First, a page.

Opening Statement for Armed Robbery Jury Trial

I recently second-chaired a week-long jury trial on an armed home-invasion robbery case involving a twelve-count indictment.  The State put on over twenty witnesses.  I made the opening statement and cross-examined many of the State’s witnesses, including the forensic witnesses and the cooperating codefendant.  I am posting my draft opening statement in this case in the hopes that I can get some feedback and pointers from more experienced criminal defense lawyers.  The opening statement went pretty much as written here.  Suggestions are welcome.

I. Theory: If Mr. L- Can Be Prosecuted on the Evidence in this Case, then Anybody Can.

The only three people who saw the robber with the silver and black revolver told the police that what that person looked like, and it was nothing like Mr. L-.  The State is bringing in a lot of witnesses, but what you won’t hear is a lot of evidence tying Mr. L- to this crime. There is no eyewitness evidence and no forensic evidence pointing to Mr. L-.

A.   Victims’ description of the person with the silver and black handgun do not match Mr. L-

The three victims who saw the robber with the silver and black handgun told the police that this person was very short, little over five feet, wearing a ski mask and a tan trenchcoat with dark clothes underneath.  Two of the three victims told the police that they were looking for a woman with light skin, wearing gloves.  One of the victims told police she was wearing tan timberland boots.

Mr. L- is 5’11” and as you can see, he is dark-skinned.  He was wearing a white sweater and black sneakers that night, and he had no gloves.  Nor were gloves found anywhere near him.

B.   The police arrested the first person they saw, even though he did not match the description of the robber.

After that 911 call was placed that night, at least nine police officers and two canine units came to the scene at [address]. And after they caught one robber red-handed behind the house, and saw another suspect running, they arrested the next person they saw even though he did not fit the description given by the victims.  One dog found rubber gloves and jewelry behind this house across the parking lot [point on map].  Another dog found a ski mask and two jackets behind a house a block in the other direction [point on the map].

Two police officers will say that they saw Mr. L- walking a block away from the scene of the robbery [point on the map] fifteen minutes after the suspects ran from the scene and that they found a silver and black ruger revolver near where they arrested Mr. L-.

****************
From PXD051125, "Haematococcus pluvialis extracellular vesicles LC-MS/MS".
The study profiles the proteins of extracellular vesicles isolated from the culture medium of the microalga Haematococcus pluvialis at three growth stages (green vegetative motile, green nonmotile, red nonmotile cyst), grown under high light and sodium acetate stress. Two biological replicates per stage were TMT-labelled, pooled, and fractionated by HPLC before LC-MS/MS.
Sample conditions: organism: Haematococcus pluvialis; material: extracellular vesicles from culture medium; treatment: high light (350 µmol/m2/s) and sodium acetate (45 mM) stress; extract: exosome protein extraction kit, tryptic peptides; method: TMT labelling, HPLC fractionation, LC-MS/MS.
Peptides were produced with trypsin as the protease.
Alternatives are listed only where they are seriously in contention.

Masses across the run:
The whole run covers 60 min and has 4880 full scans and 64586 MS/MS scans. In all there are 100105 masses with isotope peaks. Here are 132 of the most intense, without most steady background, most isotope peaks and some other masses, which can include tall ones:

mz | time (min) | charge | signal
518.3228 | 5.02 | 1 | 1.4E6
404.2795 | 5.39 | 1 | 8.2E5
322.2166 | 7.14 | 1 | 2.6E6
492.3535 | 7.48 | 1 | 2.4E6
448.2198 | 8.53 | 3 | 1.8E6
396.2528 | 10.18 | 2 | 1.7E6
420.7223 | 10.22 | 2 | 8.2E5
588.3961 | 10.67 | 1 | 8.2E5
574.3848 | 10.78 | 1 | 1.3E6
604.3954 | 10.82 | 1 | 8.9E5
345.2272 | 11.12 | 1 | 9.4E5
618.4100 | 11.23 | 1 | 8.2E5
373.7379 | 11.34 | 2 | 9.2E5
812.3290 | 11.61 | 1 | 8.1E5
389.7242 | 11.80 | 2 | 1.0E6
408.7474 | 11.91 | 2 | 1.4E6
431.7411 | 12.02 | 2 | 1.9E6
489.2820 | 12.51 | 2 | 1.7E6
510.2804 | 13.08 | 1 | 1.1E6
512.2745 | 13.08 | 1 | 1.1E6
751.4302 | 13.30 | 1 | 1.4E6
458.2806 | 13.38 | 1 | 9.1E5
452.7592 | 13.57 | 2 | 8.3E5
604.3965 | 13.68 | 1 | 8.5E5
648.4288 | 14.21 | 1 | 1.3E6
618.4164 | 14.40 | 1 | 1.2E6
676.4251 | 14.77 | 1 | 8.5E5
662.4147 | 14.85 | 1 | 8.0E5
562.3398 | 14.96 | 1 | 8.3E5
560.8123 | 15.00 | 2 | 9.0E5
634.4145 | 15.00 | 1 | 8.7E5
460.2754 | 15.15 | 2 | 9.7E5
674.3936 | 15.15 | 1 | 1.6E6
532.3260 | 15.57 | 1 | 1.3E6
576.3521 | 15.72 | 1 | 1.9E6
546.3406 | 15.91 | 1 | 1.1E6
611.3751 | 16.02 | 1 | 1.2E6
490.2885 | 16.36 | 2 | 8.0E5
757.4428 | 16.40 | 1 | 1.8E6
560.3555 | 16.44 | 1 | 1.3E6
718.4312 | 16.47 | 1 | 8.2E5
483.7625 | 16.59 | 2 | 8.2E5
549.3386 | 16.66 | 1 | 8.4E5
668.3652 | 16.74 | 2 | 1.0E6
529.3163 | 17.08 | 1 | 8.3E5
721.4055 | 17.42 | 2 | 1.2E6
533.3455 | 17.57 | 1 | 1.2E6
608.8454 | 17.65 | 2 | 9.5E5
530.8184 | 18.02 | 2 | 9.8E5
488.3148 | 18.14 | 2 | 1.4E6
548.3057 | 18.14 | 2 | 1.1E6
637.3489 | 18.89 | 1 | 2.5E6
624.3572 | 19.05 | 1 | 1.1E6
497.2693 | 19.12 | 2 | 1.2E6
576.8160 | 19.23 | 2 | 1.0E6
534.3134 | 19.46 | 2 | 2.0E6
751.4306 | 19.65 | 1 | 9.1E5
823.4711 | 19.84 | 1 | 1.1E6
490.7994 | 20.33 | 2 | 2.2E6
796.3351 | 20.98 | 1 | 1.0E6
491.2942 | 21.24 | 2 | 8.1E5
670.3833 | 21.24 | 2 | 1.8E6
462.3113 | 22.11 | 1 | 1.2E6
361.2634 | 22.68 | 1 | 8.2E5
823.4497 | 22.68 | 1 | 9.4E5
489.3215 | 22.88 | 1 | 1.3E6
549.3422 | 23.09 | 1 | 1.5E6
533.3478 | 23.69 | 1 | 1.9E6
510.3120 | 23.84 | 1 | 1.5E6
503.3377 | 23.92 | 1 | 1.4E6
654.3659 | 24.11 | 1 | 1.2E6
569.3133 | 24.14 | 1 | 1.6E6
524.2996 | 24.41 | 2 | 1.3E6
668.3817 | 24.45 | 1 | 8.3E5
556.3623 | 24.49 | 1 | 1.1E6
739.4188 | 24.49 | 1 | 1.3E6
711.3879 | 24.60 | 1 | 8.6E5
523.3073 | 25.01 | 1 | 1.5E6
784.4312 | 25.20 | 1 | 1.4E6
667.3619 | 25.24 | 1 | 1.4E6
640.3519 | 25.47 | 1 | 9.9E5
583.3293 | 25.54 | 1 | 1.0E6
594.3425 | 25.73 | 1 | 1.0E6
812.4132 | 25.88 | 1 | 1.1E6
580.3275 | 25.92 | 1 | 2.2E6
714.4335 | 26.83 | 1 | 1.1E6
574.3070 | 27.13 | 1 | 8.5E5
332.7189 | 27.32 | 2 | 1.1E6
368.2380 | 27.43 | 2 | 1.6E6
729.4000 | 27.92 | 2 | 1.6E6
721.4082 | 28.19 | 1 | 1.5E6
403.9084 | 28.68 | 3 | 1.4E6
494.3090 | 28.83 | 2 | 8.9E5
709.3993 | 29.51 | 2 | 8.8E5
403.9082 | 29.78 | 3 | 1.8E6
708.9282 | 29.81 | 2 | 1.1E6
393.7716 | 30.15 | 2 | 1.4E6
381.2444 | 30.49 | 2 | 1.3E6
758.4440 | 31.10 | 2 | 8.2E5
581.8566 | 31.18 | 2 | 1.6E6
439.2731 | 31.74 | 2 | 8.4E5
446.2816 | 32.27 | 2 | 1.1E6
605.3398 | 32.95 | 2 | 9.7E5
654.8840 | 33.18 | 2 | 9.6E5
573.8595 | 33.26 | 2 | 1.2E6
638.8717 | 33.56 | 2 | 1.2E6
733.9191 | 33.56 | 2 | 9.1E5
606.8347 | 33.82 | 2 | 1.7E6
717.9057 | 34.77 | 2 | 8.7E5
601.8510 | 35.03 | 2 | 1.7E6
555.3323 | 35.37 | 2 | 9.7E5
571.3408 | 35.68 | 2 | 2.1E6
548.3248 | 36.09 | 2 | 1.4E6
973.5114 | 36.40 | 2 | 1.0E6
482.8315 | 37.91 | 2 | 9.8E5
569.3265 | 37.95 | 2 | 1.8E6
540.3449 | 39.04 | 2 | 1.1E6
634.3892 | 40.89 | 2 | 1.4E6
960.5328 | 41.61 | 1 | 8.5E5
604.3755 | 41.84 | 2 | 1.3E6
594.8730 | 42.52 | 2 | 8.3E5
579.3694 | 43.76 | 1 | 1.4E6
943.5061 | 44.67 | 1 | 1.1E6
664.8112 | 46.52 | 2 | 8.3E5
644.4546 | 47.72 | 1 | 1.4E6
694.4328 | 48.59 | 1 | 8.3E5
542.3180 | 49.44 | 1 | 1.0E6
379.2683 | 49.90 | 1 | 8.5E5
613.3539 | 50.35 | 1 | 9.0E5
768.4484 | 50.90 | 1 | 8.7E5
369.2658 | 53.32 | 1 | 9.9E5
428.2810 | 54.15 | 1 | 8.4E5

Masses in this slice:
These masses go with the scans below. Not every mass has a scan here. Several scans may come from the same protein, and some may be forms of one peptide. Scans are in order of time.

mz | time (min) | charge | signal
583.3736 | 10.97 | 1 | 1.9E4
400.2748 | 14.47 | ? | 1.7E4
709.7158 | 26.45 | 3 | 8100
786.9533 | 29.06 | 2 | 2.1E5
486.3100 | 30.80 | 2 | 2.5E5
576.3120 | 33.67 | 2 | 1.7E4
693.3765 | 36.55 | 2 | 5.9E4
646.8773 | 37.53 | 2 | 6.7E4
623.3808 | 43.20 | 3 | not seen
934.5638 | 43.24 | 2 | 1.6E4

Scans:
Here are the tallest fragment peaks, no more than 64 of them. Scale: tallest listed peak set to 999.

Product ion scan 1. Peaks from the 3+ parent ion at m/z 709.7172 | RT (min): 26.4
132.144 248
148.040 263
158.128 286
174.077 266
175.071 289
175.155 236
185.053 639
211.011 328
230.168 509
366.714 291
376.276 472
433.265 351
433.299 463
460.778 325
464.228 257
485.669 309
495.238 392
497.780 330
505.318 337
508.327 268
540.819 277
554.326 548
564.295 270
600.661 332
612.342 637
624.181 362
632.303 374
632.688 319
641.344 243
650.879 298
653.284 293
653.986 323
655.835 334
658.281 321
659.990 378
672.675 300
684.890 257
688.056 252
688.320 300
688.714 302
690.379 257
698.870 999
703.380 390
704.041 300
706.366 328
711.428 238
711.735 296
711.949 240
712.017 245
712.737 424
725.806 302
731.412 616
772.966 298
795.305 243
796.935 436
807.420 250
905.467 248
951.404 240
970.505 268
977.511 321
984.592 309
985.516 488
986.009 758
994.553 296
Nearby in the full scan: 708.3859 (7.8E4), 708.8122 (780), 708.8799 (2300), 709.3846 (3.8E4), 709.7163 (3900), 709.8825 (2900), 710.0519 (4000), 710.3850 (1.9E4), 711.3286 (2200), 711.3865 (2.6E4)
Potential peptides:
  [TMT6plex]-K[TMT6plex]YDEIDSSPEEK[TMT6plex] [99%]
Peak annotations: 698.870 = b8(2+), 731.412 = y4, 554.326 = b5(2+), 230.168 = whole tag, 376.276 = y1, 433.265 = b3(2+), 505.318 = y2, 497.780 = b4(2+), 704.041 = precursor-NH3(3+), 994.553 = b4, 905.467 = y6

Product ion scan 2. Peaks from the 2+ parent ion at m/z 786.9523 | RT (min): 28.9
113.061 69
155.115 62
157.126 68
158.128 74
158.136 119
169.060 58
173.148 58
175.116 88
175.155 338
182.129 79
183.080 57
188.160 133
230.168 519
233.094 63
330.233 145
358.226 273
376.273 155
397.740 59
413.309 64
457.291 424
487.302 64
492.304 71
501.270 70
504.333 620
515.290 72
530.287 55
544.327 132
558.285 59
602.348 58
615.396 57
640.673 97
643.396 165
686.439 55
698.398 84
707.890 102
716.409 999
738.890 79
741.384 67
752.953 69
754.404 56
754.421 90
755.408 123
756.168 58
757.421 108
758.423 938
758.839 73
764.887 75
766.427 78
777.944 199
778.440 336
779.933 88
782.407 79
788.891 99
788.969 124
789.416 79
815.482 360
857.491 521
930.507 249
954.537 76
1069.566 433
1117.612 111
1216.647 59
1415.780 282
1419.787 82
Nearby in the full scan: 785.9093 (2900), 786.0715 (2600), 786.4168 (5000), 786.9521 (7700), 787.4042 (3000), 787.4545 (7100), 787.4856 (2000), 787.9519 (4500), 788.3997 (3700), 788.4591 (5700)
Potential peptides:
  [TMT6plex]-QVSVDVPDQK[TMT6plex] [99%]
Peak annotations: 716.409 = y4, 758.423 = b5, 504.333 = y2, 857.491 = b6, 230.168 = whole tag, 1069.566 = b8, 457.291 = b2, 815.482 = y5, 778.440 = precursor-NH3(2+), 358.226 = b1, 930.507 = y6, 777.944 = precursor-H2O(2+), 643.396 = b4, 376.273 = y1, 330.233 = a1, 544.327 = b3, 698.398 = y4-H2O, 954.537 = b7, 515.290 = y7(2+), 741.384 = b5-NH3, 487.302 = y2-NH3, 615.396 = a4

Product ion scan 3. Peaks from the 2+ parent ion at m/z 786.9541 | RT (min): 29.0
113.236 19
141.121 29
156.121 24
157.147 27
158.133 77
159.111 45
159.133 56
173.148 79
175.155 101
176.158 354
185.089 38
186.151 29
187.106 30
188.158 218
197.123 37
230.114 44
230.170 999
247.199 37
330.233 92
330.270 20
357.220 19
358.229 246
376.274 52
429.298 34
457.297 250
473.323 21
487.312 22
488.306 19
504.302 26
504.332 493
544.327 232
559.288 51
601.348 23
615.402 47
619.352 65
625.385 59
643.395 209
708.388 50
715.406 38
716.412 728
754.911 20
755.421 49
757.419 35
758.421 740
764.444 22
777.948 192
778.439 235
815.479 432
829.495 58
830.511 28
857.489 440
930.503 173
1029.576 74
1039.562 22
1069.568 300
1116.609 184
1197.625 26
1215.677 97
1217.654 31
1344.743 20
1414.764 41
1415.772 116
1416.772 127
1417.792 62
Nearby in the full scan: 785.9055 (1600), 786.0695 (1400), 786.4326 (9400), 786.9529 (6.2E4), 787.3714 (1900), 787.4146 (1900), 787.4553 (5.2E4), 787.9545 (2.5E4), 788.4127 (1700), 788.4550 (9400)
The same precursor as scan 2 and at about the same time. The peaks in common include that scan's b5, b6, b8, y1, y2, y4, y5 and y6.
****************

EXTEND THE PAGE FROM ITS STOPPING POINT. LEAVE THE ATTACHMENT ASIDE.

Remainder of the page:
C.   The Police performed DNA tests on the gun they found, on the tan Gap jacket they found, and on the ski masks they found.  None of the DNA tests point to Mr. L-.

The State will tell you that the DNA evidence does not exclude Mr. L-.  That’s true.  It doesn’t exclude Mr. L- or me or even Judge J-.

D.   No fingerprint evidence in this case.

For some unfathomable reason, the State did not try to test the gun they found for fingerprints. [In the trial, a witness for the State testified that they did test the gun, but no fingerprints were found.  The State did not test the cartridges.]

E.   There is no evidence about the registration of the gun they found.

F.  N. J. was first told Mr. L-’s name by detectives and expects to receive a much lighter sentence in exchange for testifying here.

You will hear testimony from the one robber caught at the scene redhanded that he committed this crime with Mr. L-.   This man was first given Mr. L-’s name by the detectives interrogating him.  And you will hear that this admitted robber expects to receive a much lighter sentence in exchange for his testimony in this case.

G.  Close

This prosecution would be humorous if it were not so terrifying.  If the State can prosecute Mr. L- on this evidence, they can prosecute anyone.  A horrible thing happened on the night of November 27.  And the police were told who to look for – a small skinny person between 5’ and 5’2” wearing a tan trenchcoat, dark clothes, and tan timberland boots.  But they didn’t listen.  They arrested a man who is the wrong height, wearing the wrong clothes, and probably the wrong sex.  And they have found no circumstantial evidence tying Mr. L- to this crime.  There can be only one just verdict for a person charged on the evidence in this case: Not guilty.

Edit: My thoughts on openings continue to evolve – with the help of Judge Fine’s How to Win Trial Manual and the volume on Openings from Herbert Stern’s Trying Cases to Win series. I think I would now attack the snitch much harder and from the beginning.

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